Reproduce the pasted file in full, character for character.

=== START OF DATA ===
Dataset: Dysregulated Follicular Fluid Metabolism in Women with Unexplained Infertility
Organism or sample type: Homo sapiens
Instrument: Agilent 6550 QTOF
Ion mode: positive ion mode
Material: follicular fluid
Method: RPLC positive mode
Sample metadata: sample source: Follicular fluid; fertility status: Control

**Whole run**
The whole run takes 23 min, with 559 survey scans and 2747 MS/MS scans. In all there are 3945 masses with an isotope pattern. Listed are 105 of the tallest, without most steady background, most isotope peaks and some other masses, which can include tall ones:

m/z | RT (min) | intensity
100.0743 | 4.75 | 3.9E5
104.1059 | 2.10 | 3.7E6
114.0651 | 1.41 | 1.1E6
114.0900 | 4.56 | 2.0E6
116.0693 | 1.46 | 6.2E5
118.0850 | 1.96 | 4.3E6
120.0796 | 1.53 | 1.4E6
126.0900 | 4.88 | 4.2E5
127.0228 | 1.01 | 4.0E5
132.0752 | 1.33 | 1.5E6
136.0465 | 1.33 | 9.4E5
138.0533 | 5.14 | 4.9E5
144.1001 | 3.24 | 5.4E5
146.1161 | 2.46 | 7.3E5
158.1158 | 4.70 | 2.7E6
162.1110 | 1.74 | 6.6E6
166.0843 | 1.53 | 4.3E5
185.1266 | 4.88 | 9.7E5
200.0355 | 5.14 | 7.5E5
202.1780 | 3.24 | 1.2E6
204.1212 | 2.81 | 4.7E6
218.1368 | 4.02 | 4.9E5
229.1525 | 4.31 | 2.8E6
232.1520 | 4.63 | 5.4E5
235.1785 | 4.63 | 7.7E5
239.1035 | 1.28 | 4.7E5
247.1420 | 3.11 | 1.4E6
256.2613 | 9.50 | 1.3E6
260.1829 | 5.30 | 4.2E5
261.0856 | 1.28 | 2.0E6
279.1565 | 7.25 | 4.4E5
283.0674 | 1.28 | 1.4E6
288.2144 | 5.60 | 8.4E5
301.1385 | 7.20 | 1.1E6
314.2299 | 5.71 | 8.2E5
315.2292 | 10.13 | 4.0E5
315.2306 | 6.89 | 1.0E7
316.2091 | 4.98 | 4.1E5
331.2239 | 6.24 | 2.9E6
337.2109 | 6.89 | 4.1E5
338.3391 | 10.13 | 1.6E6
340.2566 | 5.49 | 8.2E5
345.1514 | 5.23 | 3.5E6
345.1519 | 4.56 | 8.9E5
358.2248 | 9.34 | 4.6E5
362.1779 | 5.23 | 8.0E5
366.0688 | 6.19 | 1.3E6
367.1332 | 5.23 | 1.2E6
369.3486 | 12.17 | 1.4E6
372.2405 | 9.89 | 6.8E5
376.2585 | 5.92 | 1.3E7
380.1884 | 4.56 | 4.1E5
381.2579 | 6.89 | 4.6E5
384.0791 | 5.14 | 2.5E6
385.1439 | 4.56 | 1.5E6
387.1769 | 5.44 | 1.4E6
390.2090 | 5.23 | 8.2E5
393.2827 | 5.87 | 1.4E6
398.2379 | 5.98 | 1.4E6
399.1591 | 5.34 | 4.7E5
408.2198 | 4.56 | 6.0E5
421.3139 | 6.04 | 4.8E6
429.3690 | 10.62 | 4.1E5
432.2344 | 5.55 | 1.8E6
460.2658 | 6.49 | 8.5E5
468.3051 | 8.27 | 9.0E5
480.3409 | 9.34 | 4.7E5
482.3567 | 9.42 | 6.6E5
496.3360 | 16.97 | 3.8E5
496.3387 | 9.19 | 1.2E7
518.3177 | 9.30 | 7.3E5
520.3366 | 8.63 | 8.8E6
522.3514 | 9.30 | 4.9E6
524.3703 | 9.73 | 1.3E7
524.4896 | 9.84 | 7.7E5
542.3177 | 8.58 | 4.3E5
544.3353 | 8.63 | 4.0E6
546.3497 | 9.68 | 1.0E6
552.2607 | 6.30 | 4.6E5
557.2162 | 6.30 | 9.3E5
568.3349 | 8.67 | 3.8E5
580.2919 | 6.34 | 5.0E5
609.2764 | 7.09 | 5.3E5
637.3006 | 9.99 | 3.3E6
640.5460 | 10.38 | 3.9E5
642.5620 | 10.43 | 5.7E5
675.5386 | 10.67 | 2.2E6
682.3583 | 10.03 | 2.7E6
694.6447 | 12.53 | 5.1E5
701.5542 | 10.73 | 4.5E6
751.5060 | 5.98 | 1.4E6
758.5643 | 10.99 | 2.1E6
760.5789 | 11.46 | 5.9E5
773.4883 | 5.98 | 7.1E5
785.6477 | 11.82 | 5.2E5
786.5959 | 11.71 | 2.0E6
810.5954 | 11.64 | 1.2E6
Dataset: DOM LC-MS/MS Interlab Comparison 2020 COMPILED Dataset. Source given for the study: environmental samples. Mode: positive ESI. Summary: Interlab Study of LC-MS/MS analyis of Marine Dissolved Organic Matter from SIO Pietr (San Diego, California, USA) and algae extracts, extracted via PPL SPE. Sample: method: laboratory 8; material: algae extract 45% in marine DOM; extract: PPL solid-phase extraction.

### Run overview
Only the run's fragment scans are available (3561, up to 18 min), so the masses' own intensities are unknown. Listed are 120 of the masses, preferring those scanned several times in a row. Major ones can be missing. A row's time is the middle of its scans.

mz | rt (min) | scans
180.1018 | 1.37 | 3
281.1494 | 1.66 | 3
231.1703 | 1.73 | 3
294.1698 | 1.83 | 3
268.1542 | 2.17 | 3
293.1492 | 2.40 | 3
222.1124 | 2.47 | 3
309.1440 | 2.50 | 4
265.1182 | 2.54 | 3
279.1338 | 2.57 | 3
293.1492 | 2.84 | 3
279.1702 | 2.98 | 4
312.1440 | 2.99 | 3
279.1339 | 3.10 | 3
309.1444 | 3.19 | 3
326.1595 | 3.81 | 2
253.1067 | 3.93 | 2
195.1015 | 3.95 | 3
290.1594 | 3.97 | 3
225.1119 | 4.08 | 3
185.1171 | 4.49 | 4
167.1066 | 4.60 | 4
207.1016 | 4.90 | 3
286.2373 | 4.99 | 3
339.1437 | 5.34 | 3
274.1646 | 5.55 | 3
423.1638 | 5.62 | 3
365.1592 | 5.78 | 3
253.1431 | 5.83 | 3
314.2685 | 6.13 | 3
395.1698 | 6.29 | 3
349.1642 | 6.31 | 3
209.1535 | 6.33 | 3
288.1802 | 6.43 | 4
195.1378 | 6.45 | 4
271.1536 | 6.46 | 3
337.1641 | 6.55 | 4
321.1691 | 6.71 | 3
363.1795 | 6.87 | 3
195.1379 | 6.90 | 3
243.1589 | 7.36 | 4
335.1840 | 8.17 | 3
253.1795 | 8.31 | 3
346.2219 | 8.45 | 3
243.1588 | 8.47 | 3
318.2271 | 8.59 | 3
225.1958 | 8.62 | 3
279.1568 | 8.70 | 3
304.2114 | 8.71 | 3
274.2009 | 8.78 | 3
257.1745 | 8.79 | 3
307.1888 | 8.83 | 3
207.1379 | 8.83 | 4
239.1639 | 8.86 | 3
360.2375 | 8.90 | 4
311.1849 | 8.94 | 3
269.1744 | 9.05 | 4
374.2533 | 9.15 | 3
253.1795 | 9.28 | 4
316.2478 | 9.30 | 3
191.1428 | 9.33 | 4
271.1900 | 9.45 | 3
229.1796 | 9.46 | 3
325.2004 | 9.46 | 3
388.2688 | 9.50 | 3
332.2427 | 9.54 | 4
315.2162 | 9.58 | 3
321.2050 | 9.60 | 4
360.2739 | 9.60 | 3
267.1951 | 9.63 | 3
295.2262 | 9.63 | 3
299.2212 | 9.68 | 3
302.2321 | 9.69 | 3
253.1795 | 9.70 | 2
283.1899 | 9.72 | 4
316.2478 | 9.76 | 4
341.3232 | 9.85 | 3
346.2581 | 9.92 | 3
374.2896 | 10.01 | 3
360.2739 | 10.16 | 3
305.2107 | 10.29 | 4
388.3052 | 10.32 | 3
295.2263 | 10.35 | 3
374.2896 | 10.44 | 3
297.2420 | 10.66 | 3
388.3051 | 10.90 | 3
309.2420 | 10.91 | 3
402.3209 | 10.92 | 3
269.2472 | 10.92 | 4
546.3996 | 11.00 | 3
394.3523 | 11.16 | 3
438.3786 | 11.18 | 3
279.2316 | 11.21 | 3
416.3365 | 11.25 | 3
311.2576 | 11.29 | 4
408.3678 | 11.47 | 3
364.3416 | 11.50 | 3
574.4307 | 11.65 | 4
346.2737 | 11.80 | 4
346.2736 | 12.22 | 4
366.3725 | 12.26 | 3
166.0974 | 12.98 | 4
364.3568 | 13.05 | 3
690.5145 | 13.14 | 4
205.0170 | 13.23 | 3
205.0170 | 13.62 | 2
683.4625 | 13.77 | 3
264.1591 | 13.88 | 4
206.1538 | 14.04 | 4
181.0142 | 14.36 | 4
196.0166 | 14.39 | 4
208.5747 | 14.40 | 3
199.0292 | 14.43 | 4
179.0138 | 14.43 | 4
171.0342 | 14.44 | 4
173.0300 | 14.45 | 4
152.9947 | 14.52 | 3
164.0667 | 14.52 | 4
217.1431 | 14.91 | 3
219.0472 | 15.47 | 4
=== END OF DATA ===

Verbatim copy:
Dataset: Dysregulated Follicular Fluid Metabolism in Women with Unexplained Infertility
Organism or sample type: Homo sapiens
Instrument: Agilent 6550 QTOF
Ion mode: positive ion mode
Material: follicular fluid
Method: RPLC positive mode
Sample metadata: sample source: Follicular fluid; fertility status: Control

**Whole run**
The whole run takes 23 min, with 559 survey scans and 2747 MS/MS scans. In all there are 3945 masses with an isotope pattern. Listed are 105 of the tallest, without most steady background, most isotope peaks and some other masses, which can include tall ones:

m/z | RT (min) | intensity
100.0743 | 4.75 | 3.9E5
104.1059 | 2.10 | 3.7E6
114.0651 | 1.41 | 1.1E6
114.0900 | 4.56 | 2.0E6
116.0693 | 1.46 | 6.2E5
118.0850 | 1.96 | 4.3E6
120.0796 | 1.53 | 1.4E6
126.0900 | 4.88 | 4.2E5
127.0228 | 1.01 | 4.0E5
132.0752 | 1.33 | 1.5E6
136.0465 | 1.33 | 9.4E5
138.0533 | 5.14 | 4.9E5
144.1001 | 3.24 | 5.4E5
146.1161 | 2.46 | 7.3E5
158.1158 | 4.70 | 2.7E6
162.1110 | 1.74 | 6.6E6
166.0843 | 1.53 | 4.3E5
185.1266 | 4.88 | 9.7E5
200.0355 | 5.14 | 7.5E5
202.1780 | 3.24 | 1.2E6
204.1212 | 2.81 | 4.7E6
218.1368 | 4.02 | 4.9E5
229.1525 | 4.31 | 2.8E6
232.1520 | 4.63 | 5.4E5
235.1785 | 4.63 | 7.7E5
239.1035 | 1.28 | 4.7E5
247.1420 | 3.11 | 1.4E6
256.2613 | 9.50 | 1.3E6
260.1829 | 5.30 | 4.2E5
261.0856 | 1.28 | 2.0E6
279.1565 | 7.25 | 4.4E5
283.0674 | 1.28 | 1.4E6
288.2144 | 5.60 | 8.4E5
301.1385 | 7.20 | 1.1E6
314.2299 | 5.71 | 8.2E5
315.2292 | 10.13 | 4.0E5
315.2306 | 6.89 | 1.0E7
316.2091 | 4.98 | 4.1E5
331.2239 | 6.24 | 2.9E6
337.2109 | 6.89 | 4.1E5
338.3391 | 10.13 | 1.6E6
340.2566 | 5.49 | 8.2E5
345.1514 | 5.23 | 3.5E6
345.1519 | 4.56 | 8.9E5
358.2248 | 9.34 | 4.6E5
362.1779 | 5.23 | 8.0E5
366.0688 | 6.19 | 1.3E6
367.1332 | 5.23 | 1.2E6
369.3486 | 12.17 | 1.4E6
372.2405 | 9.89 | 6.8E5
376.2585 | 5.92 | 1.3E7
380.1884 | 4.56 | 4.1E5
381.2579 | 6.89 | 4.6E5
384.0791 | 5.14 | 2.5E6
385.1439 | 4.56 | 1.5E6
387.1769 | 5.44 | 1.4E6
390.2090 | 5.23 | 8.2E5
393.2827 | 5.87 | 1.4E6
398.2379 | 5.98 | 1.4E6
399.1591 | 5.34 | 4.7E5
408.2198 | 4.56 | 6.0E5
421.3139 | 6.04 | 4.8E6
429.3690 | 10.62 | 4.1E5
432.2344 | 5.55 | 1.8E6
460.2658 | 6.49 | 8.5E5
468.3051 | 8.27 | 9.0E5
480.3409 | 9.34 | 4.7E5
482.3567 | 9.42 | 6.6E5
496.3360 | 16.97 | 3.8E5
496.3387 | 9.19 | 1.2E7
518.3177 | 9.30 | 7.3E5
520.3366 | 8.63 | 8.8E6
522.3514 | 9.30 | 4.9E6
524.3703 | 9.73 | 1.3E7
524.4896 | 9.84 | 7.7E5
542.3177 | 8.58 | 4.3E5
544.3353 | 8.63 | 4.0E6
546.3497 | 9.68 | 1.0E6
552.2607 | 6.30 | 4.6E5
557.2162 | 6.30 | 9.3E5
568.3349 | 8.67 | 3.8E5
580.2919 | 6.34 | 5.0E5
609.2764 | 7.09 | 5.3E5
637.3006 | 9.99 | 3.3E6
640.5460 | 10.38 | 3.9E5
642.5620 | 10.43 | 5.7E5
675.5386 | 10.67 | 2.2E6
682.3583 | 10.03 | 2.7E6
694.6447 | 12.53 | 5.1E5
701.5542 | 10.73 | 4.5E6
751.5060 | 5.98 | 1.4E6
758.5643 | 10.99 | 2.1E6
760.5789 | 11.46 | 5.9E5
773.4883 | 5.98 | 7.1E5
785.6477 | 11.82 | 5.2E5
786.5959 | 11.71 | 2.0E6
810.5954 | 11.64 | 1.2E6
Dataset: DOM LC-MS/MS Interlab Comparison 2020 COMPILED Dataset. Source given for the study: environmental samples. Mode: positive ESI. Summary: Interlab Study of LC-MS/MS analyis of Marine Dissolved Organic Matter from SIO Pietr (San Diego, California, USA) and algae extracts, extracted via PPL SPE. Sample: method: laboratory 8; material: algae extract 45% in marine DOM; extract: PPL solid-phase extraction.

### Run overview
Only the run's fragment scans are available (3561, up to 18 min), so the masses' own intensities are unknown. Listed are 120 of the masses, preferring those scanned several times in a row. Major ones can be missing. A row's time is the middle of its scans.

mz | rt (min) | scans
180.1018 | 1.37 | 3
281.1494 | 1.66 | 3
231.1703 | 1.73 | 3
294.1698 | 1.83 | 3
268.1542 | 2.17 | 3
293.1492 | 2.40 | 3
222.1124 | 2.47 | 3
309.1440 | 2.50 | 4
265.1182 | 2.54 | 3
279.1338 | 2.57 | 3
293.1492 | 2.84 | 3
279.1702 | 2.98 | 4
312.1440 | 2.99 | 3
279.1339 | 3.10 | 3
309.1444 | 3.19 | 3
326.1595 | 3.81 | 2
253.1067 | 3.93 | 2
195.1015 | 3.95 | 3
290.1594 | 3.97 | 3
225.1119 | 4.08 | 3
185.1171 | 4.49 | 4
167.1066 | 4.60 | 4
207.1016 | 4.90 | 3
286.2373 | 4.99 | 3
339.1437 | 5.34 | 3
274.1646 | 5.55 | 3
423.1638 | 5.62 | 3
365.1592 | 5.78 | 3
253.1431 | 5.83 | 3
314.2685 | 6.13 | 3
395.1698 | 6.29 | 3
349.1642 | 6.31 | 3
209.1535 | 6.33 | 3
288.1802 | 6.43 | 4
195.1378 | 6.45 | 4
271.1536 | 6.46 | 3
337.1641 | 6.55 | 4
321.1691 | 6.71 | 3
363.1795 | 6.87 | 3
195.1379 | 6.90 | 3
243.1589 | 7.36 | 4
335.1840 | 8.17 | 3
253.1795 | 8.31 | 3
346.2219 | 8.45 | 3
243.1588 | 8.47 | 3
318.2271 | 8.59 | 3
225.1958 | 8.62 | 3
279.1568 | 8.70 | 3
304.2114 | 8.71 | 3
274.2009 | 8.78 | 3
257.1745 | 8.79 | 3
307.1888 | 8.83 | 3
207.1379 | 8.83 | 4
239.1639 | 8.86 | 3
360.2375 | 8.90 | 4
311.1849 | 8.94 | 3
269.1744 | 9.05 | 4
374.2533 | 9.15 | 3
253.1795 | 9.28 | 4
316.2478 | 9.30 | 3
191.1428 | 9.33 | 4
271.1900 | 9.45 | 3
229.1796 | 9.46 | 3
325.2004 | 9.46 | 3
388.2688 | 9.50 | 3
332.2427 | 9.54 | 4
315.2162 | 9.58 | 3
321.2050 | 9.60 | 4
360.2739 | 9.60 | 3
267.1951 | 9.63 | 3
295.2262 | 9.63 | 3
299.2212 | 9.68 | 3
302.2321 | 9.69 | 3
253.1795 | 9.70 | 2
283.1899 | 9.72 | 4
316.2478 | 9.76 | 4
341.3232 | 9.85 | 3
346.2581 | 9.92 | 3
374.2896 | 10.01 | 3
360.2739 | 10.16 | 3
305.2107 | 10.29 | 4
388.3052 | 10.32 | 3
295.2263 | 10.35 | 3
374.2896 | 10.44 | 3
297.2420 | 10.66 | 3
388.3051 | 10.90 | 3
309.2420 | 10.91 | 3
402.3209 | 10.92 | 3
269.2472 | 10.92 | 4
546.3996 | 11.00 | 3
394.3523 | 11.16 | 3
438.3786 | 11.18 | 3
279.2316 | 11.21 | 3
416.3365 | 11.25 | 3
311.2576 | 11.29 | 4
408.3678 | 11.47 | 3
364.3416 | 11.50 | 3
574.4307 | 11.65 | 4
346.2737 | 11.80 | 4
346.2736 | 12.22 | 4
366.3725 | 12.26 | 3
166.0974 | 12.98 | 4
364.3568 | 13.05 | 3
690.5145 | 13.14 | 4
205.0170 | 13.23 | 3
205.0170 | 13.62 | 2
683.4625 | 13.77 | 3
264.1591 | 13.88 | 4
206.1538 | 14.04 | 4
181.0142 | 14.36 | 4
196.0166 | 14.39 | 4
208.5747 | 14.40 | 3
199.0292 | 14.43 | 4
179.0138 | 14.43 | 4
171.0342 | 14.44 | 4
173.0300 | 14.45 | 4
152.9947 | 14.52 | 3
164.0667 | 14.52 | 4
217.1431 | 14.91 | 3
219.0472 | 15.47 | 4